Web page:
Saturday 26 May 2018

O'Brien adamant Carbery will seize his golden opportunity

Blues unfazed by Sexton absence as 'driven' young deputy steps up to the plate in Saints showdown

Leinster's Sean O'Brien on Joey Carbery:
Leinster's Sean O'Brien on Joey Carbery: "He has a long way to go still, I think, to being the finished article, but he has a lot of very good attributes and he's a great lad as well." Photo: Sportsfile
Ruaidhri O'Connor

Ruaidhri O'Connor

Growing up in full view of the world, Joey Carbery appears to take it all in his stride.

Tonight, the 21-year-old makes his 11th appearance for Leinster's first team, his 14th senior appearance as a professional rugby player.

Before the start of the season, he was one of three contenders to take over from Bordeaux-bound Ian Madigan; now he is an All Black-slayer and the province's No 10.

Johnny Sexton is first choice when fit, but so far this season Carbery has played 120 of the 160 minutes of Leinster's European campaign to date and is set to lead the backline throughout the back-to-back clashes with Northampton Saints as Sexton convalesces in Santry.


The funny thing is, there is little stress about it. Everyone knows what Sexton brings to the table, but the 31-year-old's deputy brings a different skill-set and has so far barely put a foot wrong.

"He's not as grumpy as Johnny, that's for sure," Sean O'Brien said with a wry smile yesterday.

"They're different types of players, they're different people. For a young guy he's extremely calm and composed.

"He's been very good, confident and very calm. He's directed us around well this week and in previous weeks too. He's an excellent player, he has a bit of everything.

"He has a long way to go still, I think, to being the finished article, but he has a lot of very good attributes and he's a great lad as well."

O'Brien stopped short of hailing Carbery as "the future of Leinster" like his fellow back-row Jack Conan, but he is the latest player to sign up to the admiration society.

Plenty of the credit for the out-half's rise has gone to others like Graham Henry and Joe Schmidt, but Leo Cullen deserves credit for his decision to promote the youngster this season.

At the start, the Leinster coach would not discuss the individual when asked, always bringing his fellow emerging No 10s Cathal Marsh and Ross Byrne into the equation, but he has relented in recent weeks.

Perhaps that's because of the growth he has seen in a young man who won three caps last month and looked comfortable on the international stage.

"Definitely," he said when asked if he has seen a more vocal Carbery in recent weeks.

"He works incredibly hard, Joey, first and foremost. He clearly loves the game.

"I talked to his father quite a bit recently and he said that as a kid he always wanted to be out playing, kicking the ball around and working on different parts of his game.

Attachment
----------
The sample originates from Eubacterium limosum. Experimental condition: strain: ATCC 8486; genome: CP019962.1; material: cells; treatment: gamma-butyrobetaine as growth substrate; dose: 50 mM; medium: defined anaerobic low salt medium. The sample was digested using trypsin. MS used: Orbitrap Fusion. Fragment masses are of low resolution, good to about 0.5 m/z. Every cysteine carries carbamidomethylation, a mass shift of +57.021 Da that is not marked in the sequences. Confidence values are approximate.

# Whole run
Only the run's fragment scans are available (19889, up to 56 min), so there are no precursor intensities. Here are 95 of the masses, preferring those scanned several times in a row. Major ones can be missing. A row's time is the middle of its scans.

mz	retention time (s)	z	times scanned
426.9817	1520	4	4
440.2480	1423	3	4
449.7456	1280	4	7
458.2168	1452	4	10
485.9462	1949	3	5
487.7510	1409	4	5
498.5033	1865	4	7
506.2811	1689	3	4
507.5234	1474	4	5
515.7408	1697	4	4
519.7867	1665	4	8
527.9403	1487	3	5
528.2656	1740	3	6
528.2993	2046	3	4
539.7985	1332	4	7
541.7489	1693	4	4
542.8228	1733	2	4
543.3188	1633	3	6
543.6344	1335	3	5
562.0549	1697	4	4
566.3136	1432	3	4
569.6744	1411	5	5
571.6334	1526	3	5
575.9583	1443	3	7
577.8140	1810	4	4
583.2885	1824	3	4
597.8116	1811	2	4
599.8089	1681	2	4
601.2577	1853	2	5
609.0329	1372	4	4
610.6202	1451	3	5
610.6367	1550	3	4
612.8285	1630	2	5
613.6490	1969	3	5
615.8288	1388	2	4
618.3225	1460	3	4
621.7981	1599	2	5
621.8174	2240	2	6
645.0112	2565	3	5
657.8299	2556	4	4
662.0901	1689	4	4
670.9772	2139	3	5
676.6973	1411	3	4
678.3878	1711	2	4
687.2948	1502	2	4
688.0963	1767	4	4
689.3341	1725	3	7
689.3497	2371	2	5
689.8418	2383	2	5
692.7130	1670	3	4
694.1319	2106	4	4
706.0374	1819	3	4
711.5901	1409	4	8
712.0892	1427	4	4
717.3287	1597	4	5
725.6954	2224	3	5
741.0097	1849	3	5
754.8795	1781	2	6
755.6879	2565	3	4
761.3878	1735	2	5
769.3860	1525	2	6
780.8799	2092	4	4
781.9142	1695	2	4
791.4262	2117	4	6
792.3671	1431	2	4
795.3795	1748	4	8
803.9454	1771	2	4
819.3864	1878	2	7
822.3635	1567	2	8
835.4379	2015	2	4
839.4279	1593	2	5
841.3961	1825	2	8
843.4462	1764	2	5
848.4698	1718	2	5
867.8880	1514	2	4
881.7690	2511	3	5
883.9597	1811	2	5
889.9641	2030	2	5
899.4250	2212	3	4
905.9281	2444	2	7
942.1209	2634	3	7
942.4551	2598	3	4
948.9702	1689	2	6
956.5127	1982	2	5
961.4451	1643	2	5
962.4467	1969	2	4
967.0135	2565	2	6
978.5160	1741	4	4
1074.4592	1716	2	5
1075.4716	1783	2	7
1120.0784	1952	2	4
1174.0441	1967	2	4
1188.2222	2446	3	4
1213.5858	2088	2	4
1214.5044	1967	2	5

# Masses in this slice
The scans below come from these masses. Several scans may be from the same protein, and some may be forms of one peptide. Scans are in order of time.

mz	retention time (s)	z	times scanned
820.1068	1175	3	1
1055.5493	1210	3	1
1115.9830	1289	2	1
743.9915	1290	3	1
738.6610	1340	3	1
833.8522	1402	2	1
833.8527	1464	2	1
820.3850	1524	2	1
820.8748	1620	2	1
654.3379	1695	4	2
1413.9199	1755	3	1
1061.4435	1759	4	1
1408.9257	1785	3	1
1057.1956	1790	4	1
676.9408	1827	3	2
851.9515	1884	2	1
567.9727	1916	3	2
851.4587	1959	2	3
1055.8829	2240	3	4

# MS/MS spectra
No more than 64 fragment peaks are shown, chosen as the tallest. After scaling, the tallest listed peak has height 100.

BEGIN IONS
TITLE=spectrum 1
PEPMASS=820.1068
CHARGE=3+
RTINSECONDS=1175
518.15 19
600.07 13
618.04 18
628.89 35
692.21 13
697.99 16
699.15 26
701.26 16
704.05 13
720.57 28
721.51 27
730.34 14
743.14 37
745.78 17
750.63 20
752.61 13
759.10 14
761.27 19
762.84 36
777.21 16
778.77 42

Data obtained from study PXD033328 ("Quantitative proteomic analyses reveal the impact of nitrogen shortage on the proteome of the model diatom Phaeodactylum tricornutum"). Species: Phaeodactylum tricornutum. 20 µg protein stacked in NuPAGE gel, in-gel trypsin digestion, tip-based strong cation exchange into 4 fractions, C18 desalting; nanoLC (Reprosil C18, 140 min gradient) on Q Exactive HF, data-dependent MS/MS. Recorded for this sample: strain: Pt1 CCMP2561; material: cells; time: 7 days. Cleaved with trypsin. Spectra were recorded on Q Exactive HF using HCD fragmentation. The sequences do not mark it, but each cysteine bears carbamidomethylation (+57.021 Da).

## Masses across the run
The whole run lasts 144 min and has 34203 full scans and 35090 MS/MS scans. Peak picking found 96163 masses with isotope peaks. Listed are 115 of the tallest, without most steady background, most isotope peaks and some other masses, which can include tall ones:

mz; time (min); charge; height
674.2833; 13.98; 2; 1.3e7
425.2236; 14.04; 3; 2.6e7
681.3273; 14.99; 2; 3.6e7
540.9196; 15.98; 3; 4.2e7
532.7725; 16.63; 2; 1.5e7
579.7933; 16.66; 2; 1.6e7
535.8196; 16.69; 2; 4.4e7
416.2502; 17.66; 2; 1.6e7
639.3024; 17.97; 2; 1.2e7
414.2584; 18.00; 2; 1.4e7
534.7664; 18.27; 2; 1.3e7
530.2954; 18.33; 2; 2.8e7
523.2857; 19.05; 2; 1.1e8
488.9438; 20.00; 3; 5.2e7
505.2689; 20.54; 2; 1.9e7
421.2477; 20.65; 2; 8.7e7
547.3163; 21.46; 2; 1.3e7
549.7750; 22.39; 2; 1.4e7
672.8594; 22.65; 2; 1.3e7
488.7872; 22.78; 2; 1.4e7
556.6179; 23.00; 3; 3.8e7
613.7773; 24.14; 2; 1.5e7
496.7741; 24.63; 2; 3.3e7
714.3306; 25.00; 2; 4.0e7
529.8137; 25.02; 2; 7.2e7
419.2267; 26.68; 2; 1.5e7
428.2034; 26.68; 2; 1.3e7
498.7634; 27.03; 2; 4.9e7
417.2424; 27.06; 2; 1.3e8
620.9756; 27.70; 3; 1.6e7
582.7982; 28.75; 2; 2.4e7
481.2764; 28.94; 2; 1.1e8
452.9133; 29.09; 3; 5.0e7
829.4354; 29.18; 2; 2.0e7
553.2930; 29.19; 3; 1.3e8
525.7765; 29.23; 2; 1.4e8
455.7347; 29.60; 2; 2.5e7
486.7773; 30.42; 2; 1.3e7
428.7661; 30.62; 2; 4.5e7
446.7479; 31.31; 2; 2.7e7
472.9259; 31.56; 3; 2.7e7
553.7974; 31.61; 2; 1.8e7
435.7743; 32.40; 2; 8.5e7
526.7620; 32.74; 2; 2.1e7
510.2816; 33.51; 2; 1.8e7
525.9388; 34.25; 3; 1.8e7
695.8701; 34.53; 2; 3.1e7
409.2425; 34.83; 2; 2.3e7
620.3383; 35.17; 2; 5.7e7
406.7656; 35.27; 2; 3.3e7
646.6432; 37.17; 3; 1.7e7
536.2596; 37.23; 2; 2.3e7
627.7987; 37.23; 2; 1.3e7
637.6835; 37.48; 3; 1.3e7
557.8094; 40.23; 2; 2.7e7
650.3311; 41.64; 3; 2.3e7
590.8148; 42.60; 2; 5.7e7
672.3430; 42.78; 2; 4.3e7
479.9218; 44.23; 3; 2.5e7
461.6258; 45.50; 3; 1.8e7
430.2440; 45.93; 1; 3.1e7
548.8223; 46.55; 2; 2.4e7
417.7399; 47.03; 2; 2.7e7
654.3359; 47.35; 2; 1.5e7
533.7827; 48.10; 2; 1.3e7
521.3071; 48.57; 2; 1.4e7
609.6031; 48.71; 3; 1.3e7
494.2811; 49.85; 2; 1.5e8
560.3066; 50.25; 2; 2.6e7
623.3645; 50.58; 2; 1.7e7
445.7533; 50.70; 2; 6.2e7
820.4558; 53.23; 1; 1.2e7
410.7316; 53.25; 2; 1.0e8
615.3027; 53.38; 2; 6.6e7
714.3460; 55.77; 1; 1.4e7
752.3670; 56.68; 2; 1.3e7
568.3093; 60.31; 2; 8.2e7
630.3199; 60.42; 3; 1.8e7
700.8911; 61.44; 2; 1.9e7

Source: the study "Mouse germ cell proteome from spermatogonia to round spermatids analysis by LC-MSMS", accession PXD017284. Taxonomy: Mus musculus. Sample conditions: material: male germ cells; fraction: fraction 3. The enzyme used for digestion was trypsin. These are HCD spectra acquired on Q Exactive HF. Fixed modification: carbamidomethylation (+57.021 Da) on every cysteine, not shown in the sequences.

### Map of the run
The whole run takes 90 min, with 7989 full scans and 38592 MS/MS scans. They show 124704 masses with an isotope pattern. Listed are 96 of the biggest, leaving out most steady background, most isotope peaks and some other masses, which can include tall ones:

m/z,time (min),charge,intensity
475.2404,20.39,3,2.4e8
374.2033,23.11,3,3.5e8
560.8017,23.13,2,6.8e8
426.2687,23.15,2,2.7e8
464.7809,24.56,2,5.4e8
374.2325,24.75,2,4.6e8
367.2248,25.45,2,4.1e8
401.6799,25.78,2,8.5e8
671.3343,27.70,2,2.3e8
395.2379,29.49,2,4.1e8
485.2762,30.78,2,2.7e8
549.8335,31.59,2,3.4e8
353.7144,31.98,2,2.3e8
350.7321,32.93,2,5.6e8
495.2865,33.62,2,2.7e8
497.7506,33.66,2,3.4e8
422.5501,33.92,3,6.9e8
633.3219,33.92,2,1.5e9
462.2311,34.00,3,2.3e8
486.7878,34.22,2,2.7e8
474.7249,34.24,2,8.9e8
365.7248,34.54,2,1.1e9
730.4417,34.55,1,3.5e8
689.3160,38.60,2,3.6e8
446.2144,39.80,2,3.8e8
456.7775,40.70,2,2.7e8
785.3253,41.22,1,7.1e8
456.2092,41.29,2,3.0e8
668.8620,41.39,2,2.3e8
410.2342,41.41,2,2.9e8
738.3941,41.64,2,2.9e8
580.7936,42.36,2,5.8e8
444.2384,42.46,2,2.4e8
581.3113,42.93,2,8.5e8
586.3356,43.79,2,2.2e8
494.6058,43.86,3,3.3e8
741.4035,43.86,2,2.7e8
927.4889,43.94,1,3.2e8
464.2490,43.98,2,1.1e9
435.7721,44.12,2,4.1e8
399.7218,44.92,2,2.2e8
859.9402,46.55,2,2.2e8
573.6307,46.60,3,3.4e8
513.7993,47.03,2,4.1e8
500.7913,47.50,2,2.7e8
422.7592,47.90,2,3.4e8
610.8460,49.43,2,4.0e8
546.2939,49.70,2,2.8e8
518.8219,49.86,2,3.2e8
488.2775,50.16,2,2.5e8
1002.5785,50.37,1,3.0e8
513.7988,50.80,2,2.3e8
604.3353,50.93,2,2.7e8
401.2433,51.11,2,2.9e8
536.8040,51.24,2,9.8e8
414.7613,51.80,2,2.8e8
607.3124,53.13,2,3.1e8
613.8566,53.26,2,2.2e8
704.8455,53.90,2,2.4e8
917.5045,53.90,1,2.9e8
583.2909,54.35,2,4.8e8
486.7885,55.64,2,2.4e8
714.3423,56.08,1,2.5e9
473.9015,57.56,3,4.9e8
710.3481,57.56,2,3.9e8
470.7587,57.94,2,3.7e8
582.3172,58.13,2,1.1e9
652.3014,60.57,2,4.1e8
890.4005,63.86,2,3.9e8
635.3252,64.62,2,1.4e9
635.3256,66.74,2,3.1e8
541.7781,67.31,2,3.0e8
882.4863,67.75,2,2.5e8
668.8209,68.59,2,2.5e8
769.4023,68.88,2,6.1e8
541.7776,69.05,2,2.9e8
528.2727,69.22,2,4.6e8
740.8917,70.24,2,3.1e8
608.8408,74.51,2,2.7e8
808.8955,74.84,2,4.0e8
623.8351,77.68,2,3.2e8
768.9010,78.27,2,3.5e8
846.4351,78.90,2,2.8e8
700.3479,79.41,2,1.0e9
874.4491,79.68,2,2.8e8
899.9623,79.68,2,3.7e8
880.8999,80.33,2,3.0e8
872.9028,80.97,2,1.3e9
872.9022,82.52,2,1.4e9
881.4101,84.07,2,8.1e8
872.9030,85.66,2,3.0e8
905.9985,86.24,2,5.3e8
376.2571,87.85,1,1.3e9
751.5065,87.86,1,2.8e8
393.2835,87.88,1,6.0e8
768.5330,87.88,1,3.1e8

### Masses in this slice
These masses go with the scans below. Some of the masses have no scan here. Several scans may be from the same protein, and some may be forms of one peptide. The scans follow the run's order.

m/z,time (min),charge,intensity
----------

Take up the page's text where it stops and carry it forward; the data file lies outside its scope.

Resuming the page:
"He is a joy to coach, certainly, because he is so keen to learn, so keen to get better. He is very driven - it is very different sort of driven as Seany alluded too than Johnny has but they are both guys that are driven to be successful.

"Remember the gradual steps that he has got a lot of confidence from, from Clontarf in the AIL to here, came in at pre-season, acquitted himself well during those games, got a lot of confidence from early on.

"He took a couple of knocks in the first Pro12 game against Glasgow but it didn't knock him at all and he performed incredibly well post-that to the point where he made his European debut at the RDS.

"And he got a lot confidence from that day, he came into a very tough scenario against Montpellier at half-time. He is a brave player. He put his body on the line.


"The following week he's running out against the All Blacks in Chicago. He's got huge confidence from what he's done in recent weeks and months. Hopefully, we'll continue to see the level of growth."

Before the season, the prospect of Leinster facing into these two games without Sexton would have automatically seen their odds lengthen, but there is a growing faith in the Athy man's abilities.

He is bound to have bumps in the road and tonight he comes up against an experienced old pro in Stephen Myler as well as a bruising pack who will look to make his life hell.

Courtney Lawes in particular has a fondness for softening up opposition No 10s and for all that Leinster will try and protect their young play-maker, he will put himself in the firing line.

That's all part of the experience he is gaining at the top level.

Carbery has packed a lot into the first 10 games of his Leinster career but there is so much more to come.

Irish Independent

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